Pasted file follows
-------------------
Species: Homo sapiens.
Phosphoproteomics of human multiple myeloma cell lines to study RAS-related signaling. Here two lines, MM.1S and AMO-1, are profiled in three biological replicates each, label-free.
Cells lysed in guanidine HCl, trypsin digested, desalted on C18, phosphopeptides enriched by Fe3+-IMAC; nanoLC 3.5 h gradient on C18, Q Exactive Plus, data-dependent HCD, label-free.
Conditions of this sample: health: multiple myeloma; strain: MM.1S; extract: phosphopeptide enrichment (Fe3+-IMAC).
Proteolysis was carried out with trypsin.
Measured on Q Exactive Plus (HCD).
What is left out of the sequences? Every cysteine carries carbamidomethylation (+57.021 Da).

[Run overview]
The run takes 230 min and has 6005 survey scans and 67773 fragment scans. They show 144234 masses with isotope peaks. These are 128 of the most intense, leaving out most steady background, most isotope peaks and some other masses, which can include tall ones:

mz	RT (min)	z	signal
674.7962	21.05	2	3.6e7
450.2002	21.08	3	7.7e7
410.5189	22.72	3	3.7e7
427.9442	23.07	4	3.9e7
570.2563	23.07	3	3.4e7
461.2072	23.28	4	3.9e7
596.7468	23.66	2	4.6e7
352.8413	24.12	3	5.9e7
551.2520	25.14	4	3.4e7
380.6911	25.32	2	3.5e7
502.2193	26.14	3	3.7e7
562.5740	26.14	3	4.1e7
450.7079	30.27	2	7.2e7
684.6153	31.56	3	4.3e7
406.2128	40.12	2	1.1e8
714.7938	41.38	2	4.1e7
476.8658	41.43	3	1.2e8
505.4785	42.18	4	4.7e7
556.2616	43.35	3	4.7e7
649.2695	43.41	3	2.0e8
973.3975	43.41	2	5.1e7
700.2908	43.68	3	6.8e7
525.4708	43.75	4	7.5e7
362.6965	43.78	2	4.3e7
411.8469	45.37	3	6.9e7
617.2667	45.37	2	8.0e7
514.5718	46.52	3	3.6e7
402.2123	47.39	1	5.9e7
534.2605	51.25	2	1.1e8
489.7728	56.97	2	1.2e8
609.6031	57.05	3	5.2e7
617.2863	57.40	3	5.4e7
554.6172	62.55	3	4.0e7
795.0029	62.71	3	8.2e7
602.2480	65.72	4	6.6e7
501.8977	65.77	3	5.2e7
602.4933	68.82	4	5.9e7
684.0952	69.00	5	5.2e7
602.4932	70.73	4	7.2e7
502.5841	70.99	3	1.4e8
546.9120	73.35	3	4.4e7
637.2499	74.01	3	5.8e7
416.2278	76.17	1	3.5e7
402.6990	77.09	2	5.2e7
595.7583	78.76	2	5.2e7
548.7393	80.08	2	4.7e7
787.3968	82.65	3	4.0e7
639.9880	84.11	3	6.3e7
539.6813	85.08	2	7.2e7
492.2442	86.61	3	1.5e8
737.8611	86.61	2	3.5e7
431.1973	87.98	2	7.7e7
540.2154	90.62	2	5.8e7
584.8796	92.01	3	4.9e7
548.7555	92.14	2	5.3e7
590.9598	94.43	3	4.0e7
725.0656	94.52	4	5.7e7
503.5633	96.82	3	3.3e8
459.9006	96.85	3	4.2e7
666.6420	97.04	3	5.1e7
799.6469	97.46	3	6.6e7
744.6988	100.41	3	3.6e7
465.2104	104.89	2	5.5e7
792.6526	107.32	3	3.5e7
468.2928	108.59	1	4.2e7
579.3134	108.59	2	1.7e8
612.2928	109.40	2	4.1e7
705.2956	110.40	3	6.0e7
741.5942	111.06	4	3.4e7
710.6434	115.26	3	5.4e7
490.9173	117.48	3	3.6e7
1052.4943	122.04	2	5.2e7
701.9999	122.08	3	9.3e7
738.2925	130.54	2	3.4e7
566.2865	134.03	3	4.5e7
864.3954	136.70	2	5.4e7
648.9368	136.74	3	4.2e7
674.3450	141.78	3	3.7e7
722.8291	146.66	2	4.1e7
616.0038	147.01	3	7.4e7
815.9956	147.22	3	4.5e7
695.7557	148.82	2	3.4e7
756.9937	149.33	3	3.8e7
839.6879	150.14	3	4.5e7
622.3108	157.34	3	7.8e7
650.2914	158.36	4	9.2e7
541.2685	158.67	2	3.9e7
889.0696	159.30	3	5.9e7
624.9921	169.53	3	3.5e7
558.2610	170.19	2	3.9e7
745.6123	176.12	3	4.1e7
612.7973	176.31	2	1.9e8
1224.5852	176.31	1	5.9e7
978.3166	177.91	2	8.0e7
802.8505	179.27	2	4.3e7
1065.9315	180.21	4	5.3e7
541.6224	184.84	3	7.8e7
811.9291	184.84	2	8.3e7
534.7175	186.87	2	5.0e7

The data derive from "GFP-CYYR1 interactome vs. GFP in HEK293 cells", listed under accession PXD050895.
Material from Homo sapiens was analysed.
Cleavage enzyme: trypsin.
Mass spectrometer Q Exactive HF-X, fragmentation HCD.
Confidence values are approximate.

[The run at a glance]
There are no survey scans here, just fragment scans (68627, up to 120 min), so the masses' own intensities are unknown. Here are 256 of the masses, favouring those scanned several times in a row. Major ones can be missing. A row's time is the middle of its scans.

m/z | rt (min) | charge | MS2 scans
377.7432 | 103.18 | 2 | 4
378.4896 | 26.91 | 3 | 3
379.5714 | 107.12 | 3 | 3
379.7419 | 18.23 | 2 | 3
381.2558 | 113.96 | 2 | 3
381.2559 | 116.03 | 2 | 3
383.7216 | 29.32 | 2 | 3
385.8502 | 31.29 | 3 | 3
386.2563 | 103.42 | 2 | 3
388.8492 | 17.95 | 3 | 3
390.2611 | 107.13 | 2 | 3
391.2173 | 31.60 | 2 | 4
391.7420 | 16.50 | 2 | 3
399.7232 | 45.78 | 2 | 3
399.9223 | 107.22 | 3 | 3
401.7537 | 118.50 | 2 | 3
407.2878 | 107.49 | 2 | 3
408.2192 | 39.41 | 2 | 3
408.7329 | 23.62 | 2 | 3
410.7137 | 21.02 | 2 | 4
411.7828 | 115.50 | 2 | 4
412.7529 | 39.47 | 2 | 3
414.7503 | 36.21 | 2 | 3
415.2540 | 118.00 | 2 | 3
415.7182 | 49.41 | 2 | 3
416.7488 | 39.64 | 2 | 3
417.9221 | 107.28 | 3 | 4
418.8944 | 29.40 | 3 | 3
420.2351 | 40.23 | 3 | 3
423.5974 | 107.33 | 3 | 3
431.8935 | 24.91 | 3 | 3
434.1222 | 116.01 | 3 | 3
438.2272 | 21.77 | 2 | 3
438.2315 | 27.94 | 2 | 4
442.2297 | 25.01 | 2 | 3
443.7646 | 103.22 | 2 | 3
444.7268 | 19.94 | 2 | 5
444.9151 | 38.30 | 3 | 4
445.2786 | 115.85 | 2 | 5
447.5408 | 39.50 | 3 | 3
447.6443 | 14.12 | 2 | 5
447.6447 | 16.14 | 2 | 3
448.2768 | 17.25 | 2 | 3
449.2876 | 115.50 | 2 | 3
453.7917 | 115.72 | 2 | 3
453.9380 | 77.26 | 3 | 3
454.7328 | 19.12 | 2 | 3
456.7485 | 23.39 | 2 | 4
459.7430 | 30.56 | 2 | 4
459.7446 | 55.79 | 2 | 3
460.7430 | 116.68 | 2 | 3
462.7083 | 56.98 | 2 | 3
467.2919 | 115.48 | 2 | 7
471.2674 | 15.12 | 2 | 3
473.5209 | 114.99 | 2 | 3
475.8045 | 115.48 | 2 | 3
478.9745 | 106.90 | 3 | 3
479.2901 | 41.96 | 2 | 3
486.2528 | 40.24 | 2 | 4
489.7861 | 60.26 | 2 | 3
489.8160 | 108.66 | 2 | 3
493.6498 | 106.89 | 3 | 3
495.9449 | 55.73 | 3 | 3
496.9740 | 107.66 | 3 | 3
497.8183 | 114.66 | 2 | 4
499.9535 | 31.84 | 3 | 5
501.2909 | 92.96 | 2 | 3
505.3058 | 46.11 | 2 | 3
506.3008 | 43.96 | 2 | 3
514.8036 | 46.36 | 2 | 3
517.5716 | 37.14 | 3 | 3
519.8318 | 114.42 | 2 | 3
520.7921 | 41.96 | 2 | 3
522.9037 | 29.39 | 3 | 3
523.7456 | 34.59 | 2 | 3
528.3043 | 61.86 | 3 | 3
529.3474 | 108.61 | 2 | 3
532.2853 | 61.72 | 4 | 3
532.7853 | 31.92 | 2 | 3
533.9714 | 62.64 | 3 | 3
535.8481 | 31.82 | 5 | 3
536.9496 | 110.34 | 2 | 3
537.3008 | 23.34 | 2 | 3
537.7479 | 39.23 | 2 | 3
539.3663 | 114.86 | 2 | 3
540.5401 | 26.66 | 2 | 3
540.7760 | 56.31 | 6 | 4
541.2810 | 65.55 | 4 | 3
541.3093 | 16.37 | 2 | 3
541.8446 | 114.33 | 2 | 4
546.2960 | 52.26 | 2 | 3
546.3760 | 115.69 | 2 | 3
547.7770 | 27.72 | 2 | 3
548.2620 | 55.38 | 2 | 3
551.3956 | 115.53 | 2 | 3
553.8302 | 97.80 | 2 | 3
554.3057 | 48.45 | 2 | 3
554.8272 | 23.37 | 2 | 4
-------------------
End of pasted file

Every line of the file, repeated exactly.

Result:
Species: Homo sapiens.
Phosphoproteomics of human multiple myeloma cell lines to study RAS-related signaling. Here two lines, MM.1S and AMO-1, are profiled in three biological replicates each, label-free.
Cells lysed in guanidine HCl, trypsin digested, desalted on C18, phosphopeptides enriched by Fe3+-IMAC; nanoLC 3.5 h gradient on C18, Q Exactive Plus, data-dependent HCD, label-free.
Conditions of this sample: health: multiple myeloma; strain: MM.1S; extract: phosphopeptide enrichment (Fe3+-IMAC).
Proteolysis was carried out with trypsin.
Measured on Q Exactive Plus (HCD).
What is left out of the sequences? Every cysteine carries carbamidomethylation (+57.021 Da).

[Run overview]
The run takes 230 min and has 6005 survey scans and 67773 fragment scans. They show 144234 masses with isotope peaks. These are 128 of the most intense, leaving out most steady background, most isotope peaks and some other masses, which can include tall ones:

mz	RT (min)	z	signal
674.7962	21.05	2	3.6e7
450.2002	21.08	3	7.7e7
410.5189	22.72	3	3.7e7
427.9442	23.07	4	3.9e7
570.2563	23.07	3	3.4e7
461.2072	23.28	4	3.9e7
596.7468	23.66	2	4.6e7
352.8413	24.12	3	5.9e7
551.2520	25.14	4	3.4e7
380.6911	25.32	2	3.5e7
502.2193	26.14	3	3.7e7
562.5740	26.14	3	4.1e7
450.7079	30.27	2	7.2e7
684.6153	31.56	3	4.3e7
406.2128	40.12	2	1.1e8
714.7938	41.38	2	4.1e7
476.8658	41.43	3	1.2e8
505.4785	42.18	4	4.7e7
556.2616	43.35	3	4.7e7
649.2695	43.41	3	2.0e8
973.3975	43.41	2	5.1e7
700.2908	43.68	3	6.8e7
525.4708	43.75	4	7.5e7
362.6965	43.78	2	4.3e7
411.8469	45.37	3	6.9e7
617.2667	45.37	2	8.0e7
514.5718	46.52	3	3.6e7
402.2123	47.39	1	5.9e7
534.2605	51.25	2	1.1e8
489.7728	56.97	2	1.2e8
609.6031	57.05	3	5.2e7
617.2863	57.40	3	5.4e7
554.6172	62.55	3	4.0e7
795.0029	62.71	3	8.2e7
602.2480	65.72	4	6.6e7
501.8977	65.77	3	5.2e7
602.4933	68.82	4	5.9e7
684.0952	69.00	5	5.2e7
602.4932	70.73	4	7.2e7
502.5841	70.99	3	1.4e8
546.9120	73.35	3	4.4e7
637.2499	74.01	3	5.8e7
416.2278	76.17	1	3.5e7
402.6990	77.09	2	5.2e7
595.7583	78.76	2	5.2e7
548.7393	80.08	2	4.7e7
787.3968	82.65	3	4.0e7
639.9880	84.11	3	6.3e7
539.6813	85.08	2	7.2e7
492.2442	86.61	3	1.5e8
737.8611	86.61	2	3.5e7
431.1973	87.98	2	7.7e7
540.2154	90.62	2	5.8e7
584.8796	92.01	3	4.9e7
548.7555	92.14	2	5.3e7
590.9598	94.43	3	4.0e7
725.0656	94.52	4	5.7e7
503.5633	96.82	3	3.3e8
459.9006	96.85	3	4.2e7
666.6420	97.04	3	5.1e7
799.6469	97.46	3	6.6e7
744.6988	100.41	3	3.6e7
465.2104	104.89	2	5.5e7
792.6526	107.32	3	3.5e7
468.2928	108.59	1	4.2e7
579.3134	108.59	2	1.7e8
612.2928	109.40	2	4.1e7
705.2956	110.40	3	6.0e7
741.5942	111.06	4	3.4e7
710.6434	115.26	3	5.4e7
490.9173	117.48	3	3.6e7
1052.4943	122.04	2	5.2e7
701.9999	122.08	3	9.3e7
738.2925	130.54	2	3.4e7
566.2865	134.03	3	4.5e7
864.3954	136.70	2	5.4e7
648.9368	136.74	3	4.2e7
674.3450	141.78	3	3.7e7
722.8291	146.66	2	4.1e7
616.0038	147.01	3	7.4e7
815.9956	147.22	3	4.5e7
695.7557	148.82	2	3.4e7
756.9937	149.33	3	3.8e7
839.6879	150.14	3	4.5e7
622.3108	157.34	3	7.8e7
650.2914	158.36	4	9.2e7
541.2685	158.67	2	3.9e7
889.0696	159.30	3	5.9e7
624.9921	169.53	3	3.5e7
558.2610	170.19	2	3.9e7
745.6123	176.12	3	4.1e7
612.7973	176.31	2	1.9e8
1224.5852	176.31	1	5.9e7
978.3166	177.91	2	8.0e7
802.8505	179.27	2	4.3e7
1065.9315	180.21	4	5.3e7
541.6224	184.84	3	7.8e7
811.9291	184.84	2	8.3e7
534.7175	186.87	2	5.0e7

The data derive from "GFP-CYYR1 interactome vs. GFP in HEK293 cells", listed under accession PXD050895.
Material from Homo sapiens was analysed.
Cleavage enzyme: trypsin.
Mass spectrometer Q Exactive HF-X, fragmentation HCD.
Confidence values are approximate.

[The run at a glance]
There are no survey scans here, just fragment scans (68627, up to 120 min), so the masses' own intensities are unknown. Here are 256 of the masses, favouring those scanned several times in a row. Major ones can be missing. A row's time is the middle of its scans.

m/z | rt (min) | charge | MS2 scans
377.7432 | 103.18 | 2 | 4
378.4896 | 26.91 | 3 | 3
379.5714 | 107.12 | 3 | 3
379.7419 | 18.23 | 2 | 3
381.2558 | 113.96 | 2 | 3
381.2559 | 116.03 | 2 | 3
383.7216 | 29.32 | 2 | 3
385.8502 | 31.29 | 3 | 3
386.2563 | 103.42 | 2 | 3
388.8492 | 17.95 | 3 | 3
390.2611 | 107.13 | 2 | 3
391.2173 | 31.60 | 2 | 4
391.7420 | 16.50 | 2 | 3
399.7232 | 45.78 | 2 | 3
399.9223 | 107.22 | 3 | 3
401.7537 | 118.50 | 2 | 3
407.2878 | 107.49 | 2 | 3
408.2192 | 39.41 | 2 | 3
408.7329 | 23.62 | 2 | 3
410.7137 | 21.02 | 2 | 4
411.7828 | 115.50 | 2 | 4
412.7529 | 39.47 | 2 | 3
414.7503 | 36.21 | 2 | 3
415.2540 | 118.00 | 2 | 3
415.7182 | 49.41 | 2 | 3
416.7488 | 39.64 | 2 | 3
417.9221 | 107.28 | 3 | 4
418.8944 | 29.40 | 3 | 3
420.2351 | 40.23 | 3 | 3
423.5974 | 107.33 | 3 | 3
431.8935 | 24.91 | 3 | 3
434.1222 | 116.01 | 3 | 3
438.2272 | 21.77 | 2 | 3
438.2315 | 27.94 | 2 | 4
442.2297 | 25.01 | 2 | 3
443.7646 | 103.22 | 2 | 3
444.7268 | 19.94 | 2 | 5
444.9151 | 38.30 | 3 | 4
445.2786 | 115.85 | 2 | 5
447.5408 | 39.50 | 3 | 3
447.6443 | 14.12 | 2 | 5
447.6447 | 16.14 | 2 | 3
448.2768 | 17.25 | 2 | 3
449.2876 | 115.50 | 2 | 3
453.7917 | 115.72 | 2 | 3
453.9380 | 77.26 | 3 | 3
454.7328 | 19.12 | 2 | 3
456.7485 | 23.39 | 2 | 4
459.7430 | 30.56 | 2 | 4
459.7446 | 55.79 | 2 | 3
460.7430 | 116.68 | 2 | 3
462.7083 | 56.98 | 2 | 3
467.2919 | 115.48 | 2 | 7
471.2674 | 15.12 | 2 | 3
473.5209 | 114.99 | 2 | 3
475.8045 | 115.48 | 2 | 3
478.9745 | 106.90 | 3 | 3
479.2901 | 41.96 | 2 | 3
486.2528 | 40.24 | 2 | 4
489.7861 | 60.26 | 2 | 3
489.8160 | 108.66 | 2 | 3
493.6498 | 106.89 | 3 | 3
495.9449 | 55.73 | 3 | 3
496.9740 | 107.66 | 3 | 3
497.8183 | 114.66 | 2 | 4
499.9535 | 31.84 | 3 | 5
501.2909 | 92.96 | 2 | 3
505.3058 | 46.11 | 2 | 3
506.3008 | 43.96 | 2 | 3
514.8036 | 46.36 | 2 | 3
517.5716 | 37.14 | 3 | 3
519.8318 | 114.42 | 2 | 3
520.7921 | 41.96 | 2 | 3
522.9037 | 29.39 | 3 | 3
523.7456 | 34.59 | 2 | 3
528.3043 | 61.86 | 3 | 3
529.3474 | 108.61 | 2 | 3
532.2853 | 61.72 | 4 | 3
532.7853 | 31.92 | 2 | 3
533.9714 | 62.64 | 3 | 3
535.8481 | 31.82 | 5 | 3
536.9496 | 110.34 | 2 | 3
537.3008 | 23.34 | 2 | 3
537.7479 | 39.23 | 2 | 3
539.3663 | 114.86 | 2 | 3
540.5401 | 26.66 | 2 | 3
540.7760 | 56.31 | 6 | 4
541.2810 | 65.55 | 4 | 3
541.3093 | 16.37 | 2 | 3
541.8446 | 114.33 | 2 | 4
546.2960 | 52.26 | 2 | 3
546.3760 | 115.69 | 2 | 3
547.7770 | 27.72 | 2 | 3
548.2620 | 55.38 | 2 | 3
551.3956 | 115.53 | 2 | 3
553.8302 | 97.80 | 2 | 3
554.3057 | 48.45 | 2 | 3
554.8272 | 23.37 | 2 | 4